The Encyclopedia of Saskatchewan

 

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Adult Education in the Co-operative Movement

In Saskatchewan, a co-operative is an organization incorporated under either provincial or federal laws. It differs in several distinctive ways from other incorporated organizations: its primary goal is to provide goods and services to its member-owners; and it has a system of democratic control in which each member has one vote and the profits are distributed to the users on the basis of patronage. There are several kinds of Co-operatives in Saskatchewan: consumer Co-operatives (retail stores); producer co-operatives (e.g., Saskatchewan Wheat Pool); and workers co-operatives, which are businesses jointly owned and operated by the workers of the enterprise. All of the co-operatives are involved in promoting educational activities.

In 1958, the Co-operative Institute came into being at 402 Grain Building in Saskatoon; courses were offered for co-operative and credit union employees, as well as their elected officials. The facilities were inadequate, so in 1959 a permanent building site of three acres was selected near the University of Saskatchewan campus, with financial backing from large co-operatives such as Federated Co-operative Wholesale, Saskatchewan Wheat Pool, and the Credit Unions; and the name was changed to “Western Co-operative College.” The college classrooms and residences were designed to encourage social gatherings for debates and the exchange of ideas, reinforcing the concept that learning is a continuous process which takes place both in and outside of the classroom. The college was administered by a board elected from representative co-operatives; the board hired the Institute’s principal, who hired staff and produced programs to fit the needs of the member co-operatives. The first principal of the Western Co-operative College was Harold Chapman. He developed the principles of adult learning, whose guidelines were: problems need to be considered important to those expected to solve them; start where people are—not where we think they are or would like to be; a person cannot transfer his/her knowledge and skills to another—the person must go through his/her own learning process; significant learning takes place when facts and information are integrated into the experiences of the learner; a person feels more responsible for what he/she helps to create.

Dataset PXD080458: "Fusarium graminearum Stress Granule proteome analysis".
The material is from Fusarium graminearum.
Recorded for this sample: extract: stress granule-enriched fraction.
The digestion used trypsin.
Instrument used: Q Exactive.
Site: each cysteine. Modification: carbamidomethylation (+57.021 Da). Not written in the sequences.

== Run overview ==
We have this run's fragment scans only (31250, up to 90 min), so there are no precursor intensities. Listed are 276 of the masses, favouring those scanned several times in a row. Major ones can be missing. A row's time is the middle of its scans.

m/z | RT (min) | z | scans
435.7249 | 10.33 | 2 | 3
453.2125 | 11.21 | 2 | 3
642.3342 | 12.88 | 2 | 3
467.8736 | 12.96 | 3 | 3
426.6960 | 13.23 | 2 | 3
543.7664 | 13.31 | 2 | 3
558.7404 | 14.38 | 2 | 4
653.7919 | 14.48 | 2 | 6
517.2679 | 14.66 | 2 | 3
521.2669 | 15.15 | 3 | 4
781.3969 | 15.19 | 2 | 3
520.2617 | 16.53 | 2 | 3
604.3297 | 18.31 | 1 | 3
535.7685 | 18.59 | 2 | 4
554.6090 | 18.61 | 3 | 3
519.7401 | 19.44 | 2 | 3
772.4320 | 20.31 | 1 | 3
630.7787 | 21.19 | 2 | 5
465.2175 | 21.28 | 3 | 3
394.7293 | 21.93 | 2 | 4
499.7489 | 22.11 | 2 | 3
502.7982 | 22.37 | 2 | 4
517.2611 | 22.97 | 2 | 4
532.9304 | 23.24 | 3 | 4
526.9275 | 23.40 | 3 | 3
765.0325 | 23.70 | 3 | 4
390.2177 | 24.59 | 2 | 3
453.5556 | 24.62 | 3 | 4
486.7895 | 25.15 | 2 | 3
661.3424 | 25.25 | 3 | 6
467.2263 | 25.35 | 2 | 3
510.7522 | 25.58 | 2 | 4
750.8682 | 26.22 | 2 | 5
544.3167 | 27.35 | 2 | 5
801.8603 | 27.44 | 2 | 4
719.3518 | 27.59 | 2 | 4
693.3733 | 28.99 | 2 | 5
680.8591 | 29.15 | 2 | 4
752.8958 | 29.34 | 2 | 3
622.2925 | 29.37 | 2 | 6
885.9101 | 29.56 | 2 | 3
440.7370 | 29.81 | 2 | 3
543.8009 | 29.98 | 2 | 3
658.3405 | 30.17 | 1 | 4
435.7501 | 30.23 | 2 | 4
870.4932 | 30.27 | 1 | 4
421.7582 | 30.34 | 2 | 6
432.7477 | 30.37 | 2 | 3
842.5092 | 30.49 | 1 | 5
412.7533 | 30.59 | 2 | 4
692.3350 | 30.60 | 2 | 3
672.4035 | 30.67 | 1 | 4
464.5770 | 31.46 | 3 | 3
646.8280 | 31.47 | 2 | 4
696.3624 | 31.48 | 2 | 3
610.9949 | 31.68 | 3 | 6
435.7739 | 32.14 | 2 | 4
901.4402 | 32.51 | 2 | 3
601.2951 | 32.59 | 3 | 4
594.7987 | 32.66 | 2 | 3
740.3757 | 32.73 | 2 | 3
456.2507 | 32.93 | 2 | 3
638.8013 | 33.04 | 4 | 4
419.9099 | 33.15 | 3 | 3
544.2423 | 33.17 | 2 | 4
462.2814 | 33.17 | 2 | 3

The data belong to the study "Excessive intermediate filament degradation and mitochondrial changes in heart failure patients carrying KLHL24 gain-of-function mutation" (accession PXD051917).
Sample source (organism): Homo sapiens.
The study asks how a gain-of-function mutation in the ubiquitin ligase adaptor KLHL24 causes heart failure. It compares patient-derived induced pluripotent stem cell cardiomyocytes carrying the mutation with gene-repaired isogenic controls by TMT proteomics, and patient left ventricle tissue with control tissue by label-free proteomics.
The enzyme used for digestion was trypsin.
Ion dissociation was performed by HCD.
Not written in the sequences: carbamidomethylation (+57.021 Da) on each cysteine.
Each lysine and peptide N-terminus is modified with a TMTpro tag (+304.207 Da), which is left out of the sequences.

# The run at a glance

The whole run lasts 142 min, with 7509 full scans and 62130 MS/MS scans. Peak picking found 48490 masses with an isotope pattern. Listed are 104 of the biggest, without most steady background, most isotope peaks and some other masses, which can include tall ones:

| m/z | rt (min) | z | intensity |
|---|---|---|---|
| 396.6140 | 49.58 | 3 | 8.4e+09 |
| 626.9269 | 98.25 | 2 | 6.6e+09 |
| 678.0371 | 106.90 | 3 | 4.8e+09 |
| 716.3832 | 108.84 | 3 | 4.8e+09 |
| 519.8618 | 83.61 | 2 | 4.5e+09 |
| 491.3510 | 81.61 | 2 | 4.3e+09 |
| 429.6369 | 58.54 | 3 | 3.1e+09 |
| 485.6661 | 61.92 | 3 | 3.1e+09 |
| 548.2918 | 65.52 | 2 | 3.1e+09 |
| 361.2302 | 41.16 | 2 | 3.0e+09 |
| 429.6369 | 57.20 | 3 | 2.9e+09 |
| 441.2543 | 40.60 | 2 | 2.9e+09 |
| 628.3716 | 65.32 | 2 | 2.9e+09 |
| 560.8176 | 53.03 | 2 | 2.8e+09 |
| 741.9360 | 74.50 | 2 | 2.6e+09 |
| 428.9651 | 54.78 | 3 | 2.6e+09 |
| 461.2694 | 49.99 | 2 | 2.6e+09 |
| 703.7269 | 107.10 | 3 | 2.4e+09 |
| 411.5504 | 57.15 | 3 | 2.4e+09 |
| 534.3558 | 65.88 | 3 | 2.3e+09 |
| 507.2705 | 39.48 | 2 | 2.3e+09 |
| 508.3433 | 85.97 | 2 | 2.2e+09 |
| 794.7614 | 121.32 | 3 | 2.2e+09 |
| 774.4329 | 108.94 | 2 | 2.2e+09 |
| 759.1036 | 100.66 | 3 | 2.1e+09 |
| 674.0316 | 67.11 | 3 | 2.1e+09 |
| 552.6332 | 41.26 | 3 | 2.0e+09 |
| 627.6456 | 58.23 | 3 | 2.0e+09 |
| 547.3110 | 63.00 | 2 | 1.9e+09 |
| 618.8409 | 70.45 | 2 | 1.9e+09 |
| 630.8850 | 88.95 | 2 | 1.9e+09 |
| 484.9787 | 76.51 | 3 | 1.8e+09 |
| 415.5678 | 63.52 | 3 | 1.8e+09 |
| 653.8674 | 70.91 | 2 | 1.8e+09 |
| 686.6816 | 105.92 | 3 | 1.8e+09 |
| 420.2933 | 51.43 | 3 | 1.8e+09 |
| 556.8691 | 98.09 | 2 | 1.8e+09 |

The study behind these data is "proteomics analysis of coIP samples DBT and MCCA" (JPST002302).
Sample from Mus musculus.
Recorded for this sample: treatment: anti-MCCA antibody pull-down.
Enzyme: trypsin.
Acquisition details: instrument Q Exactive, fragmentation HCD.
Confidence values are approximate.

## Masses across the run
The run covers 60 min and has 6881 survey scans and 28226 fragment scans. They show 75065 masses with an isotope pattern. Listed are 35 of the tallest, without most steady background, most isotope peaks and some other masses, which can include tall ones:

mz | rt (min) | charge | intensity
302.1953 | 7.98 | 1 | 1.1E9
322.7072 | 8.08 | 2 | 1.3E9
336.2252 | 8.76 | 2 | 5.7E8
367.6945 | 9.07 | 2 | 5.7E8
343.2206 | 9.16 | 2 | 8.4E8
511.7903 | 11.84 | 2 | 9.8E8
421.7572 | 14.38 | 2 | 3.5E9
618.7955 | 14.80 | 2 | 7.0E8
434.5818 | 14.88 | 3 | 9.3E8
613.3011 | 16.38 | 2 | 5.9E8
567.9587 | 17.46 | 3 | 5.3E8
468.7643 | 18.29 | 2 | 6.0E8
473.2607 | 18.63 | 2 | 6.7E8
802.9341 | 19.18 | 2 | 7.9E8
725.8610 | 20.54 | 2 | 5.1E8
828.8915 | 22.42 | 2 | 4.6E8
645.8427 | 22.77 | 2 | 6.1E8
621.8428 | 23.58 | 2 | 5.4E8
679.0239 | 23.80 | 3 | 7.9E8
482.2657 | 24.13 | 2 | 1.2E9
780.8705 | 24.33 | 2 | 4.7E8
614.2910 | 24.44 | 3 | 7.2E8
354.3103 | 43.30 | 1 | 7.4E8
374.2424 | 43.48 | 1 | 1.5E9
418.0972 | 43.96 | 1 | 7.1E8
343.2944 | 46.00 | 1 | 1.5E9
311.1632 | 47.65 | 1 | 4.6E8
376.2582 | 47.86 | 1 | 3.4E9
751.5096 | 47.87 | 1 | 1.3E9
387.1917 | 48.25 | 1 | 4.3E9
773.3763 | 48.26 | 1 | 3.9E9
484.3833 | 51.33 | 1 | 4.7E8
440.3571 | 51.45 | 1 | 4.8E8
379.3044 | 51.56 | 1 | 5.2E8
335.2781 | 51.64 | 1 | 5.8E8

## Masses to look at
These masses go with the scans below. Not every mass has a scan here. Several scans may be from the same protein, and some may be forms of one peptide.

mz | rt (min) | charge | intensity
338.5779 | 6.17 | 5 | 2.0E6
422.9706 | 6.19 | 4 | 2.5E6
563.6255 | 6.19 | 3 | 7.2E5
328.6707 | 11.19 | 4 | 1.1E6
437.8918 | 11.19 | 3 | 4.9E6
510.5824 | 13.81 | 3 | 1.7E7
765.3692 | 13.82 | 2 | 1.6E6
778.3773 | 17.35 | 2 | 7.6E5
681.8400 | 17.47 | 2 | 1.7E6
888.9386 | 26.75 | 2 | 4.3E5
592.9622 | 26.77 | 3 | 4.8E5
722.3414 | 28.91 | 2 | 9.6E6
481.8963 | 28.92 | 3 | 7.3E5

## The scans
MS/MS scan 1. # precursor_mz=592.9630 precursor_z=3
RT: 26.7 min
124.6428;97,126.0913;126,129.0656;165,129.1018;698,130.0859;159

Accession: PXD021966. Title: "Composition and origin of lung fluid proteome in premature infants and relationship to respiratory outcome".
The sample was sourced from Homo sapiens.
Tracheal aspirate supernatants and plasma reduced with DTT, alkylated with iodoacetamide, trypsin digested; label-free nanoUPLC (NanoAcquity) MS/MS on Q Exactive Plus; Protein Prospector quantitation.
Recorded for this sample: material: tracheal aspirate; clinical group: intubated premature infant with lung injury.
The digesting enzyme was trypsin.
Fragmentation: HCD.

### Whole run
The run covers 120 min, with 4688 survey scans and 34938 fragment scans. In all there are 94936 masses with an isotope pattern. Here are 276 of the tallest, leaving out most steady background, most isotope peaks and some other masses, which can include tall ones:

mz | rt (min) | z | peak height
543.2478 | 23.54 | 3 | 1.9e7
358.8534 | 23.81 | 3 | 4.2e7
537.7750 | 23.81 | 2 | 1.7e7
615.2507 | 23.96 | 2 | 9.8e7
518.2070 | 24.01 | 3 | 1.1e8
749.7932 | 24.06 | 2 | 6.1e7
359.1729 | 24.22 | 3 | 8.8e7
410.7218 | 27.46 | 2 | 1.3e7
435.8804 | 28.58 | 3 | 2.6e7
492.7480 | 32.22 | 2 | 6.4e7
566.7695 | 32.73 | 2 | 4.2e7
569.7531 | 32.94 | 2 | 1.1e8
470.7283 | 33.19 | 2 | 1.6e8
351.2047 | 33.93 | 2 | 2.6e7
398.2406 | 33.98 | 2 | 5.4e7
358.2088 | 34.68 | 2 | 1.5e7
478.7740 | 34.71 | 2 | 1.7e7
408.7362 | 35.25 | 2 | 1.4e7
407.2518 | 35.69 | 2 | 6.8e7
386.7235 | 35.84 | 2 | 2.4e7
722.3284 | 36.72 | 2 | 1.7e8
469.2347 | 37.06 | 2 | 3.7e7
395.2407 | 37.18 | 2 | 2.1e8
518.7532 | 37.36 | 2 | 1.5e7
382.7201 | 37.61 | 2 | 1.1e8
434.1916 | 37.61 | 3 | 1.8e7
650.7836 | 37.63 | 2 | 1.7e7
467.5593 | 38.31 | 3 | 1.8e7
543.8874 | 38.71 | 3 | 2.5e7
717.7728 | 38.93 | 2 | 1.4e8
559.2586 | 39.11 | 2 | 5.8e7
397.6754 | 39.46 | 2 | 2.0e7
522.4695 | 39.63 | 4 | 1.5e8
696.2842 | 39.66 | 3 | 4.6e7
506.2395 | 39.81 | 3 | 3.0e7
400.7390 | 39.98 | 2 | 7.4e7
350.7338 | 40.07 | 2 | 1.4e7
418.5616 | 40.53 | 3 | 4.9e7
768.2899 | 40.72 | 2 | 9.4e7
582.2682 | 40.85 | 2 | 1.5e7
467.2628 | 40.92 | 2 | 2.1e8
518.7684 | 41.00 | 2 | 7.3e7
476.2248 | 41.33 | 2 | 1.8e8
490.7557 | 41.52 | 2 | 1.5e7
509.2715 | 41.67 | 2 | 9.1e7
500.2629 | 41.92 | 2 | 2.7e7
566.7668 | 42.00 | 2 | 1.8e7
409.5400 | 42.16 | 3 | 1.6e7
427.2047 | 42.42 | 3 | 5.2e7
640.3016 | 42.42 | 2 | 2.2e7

There was not one area of consumer needs that could not be fulfilled through the vast array of financial, production, or consumer co-operatives, and the college attempted to develop courses specific for these training needs. Courses gave practical training for the directors, management, staff, and other institutions, but all course groupings would include the basic tenets for a democratic organization.

The college developed two levels of adult Education certificates so that all program instructors or extension teachers in local communities had a common standard in the delivery of the course materials. The University of Saskatchewan used Western Co-operative College adult instructors to offer their adult education courses through the university’s extension programs. The Western Co-operative College adult education certificates, however, were only officially recognized within the co-operative movement.

The College was a Pioneer in developing self-learning packages for northern Aboriginal people, as well as an international program which brought adults from overseas developing countries to the college to learn how to set up a consumer-owned co-operative to help balance the power of the industrial giants. In 1987, the college amalgamated with the Co-operative Union of Canada under the name of “Canadian Co-operative Association.”

Ken Rodenbush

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Further Reading

Wright, J.F.C. 1956. Prairie Progress: Consumer Co-operation in Saskatchewan. Saskatoon: Modern Press.
This web site was produced with financial assistance
provided by Western Economic Diversification Canada and the Government of Saskatchewan.
University of Regina Government of Canada Government of Saskatchewan Canadian Plains Research Center
Ce site Web a été conçu grâce à l'aide financière de
Diversification de l'économie de l'Ouest Canada et le gouvernement de la Saskatchewan.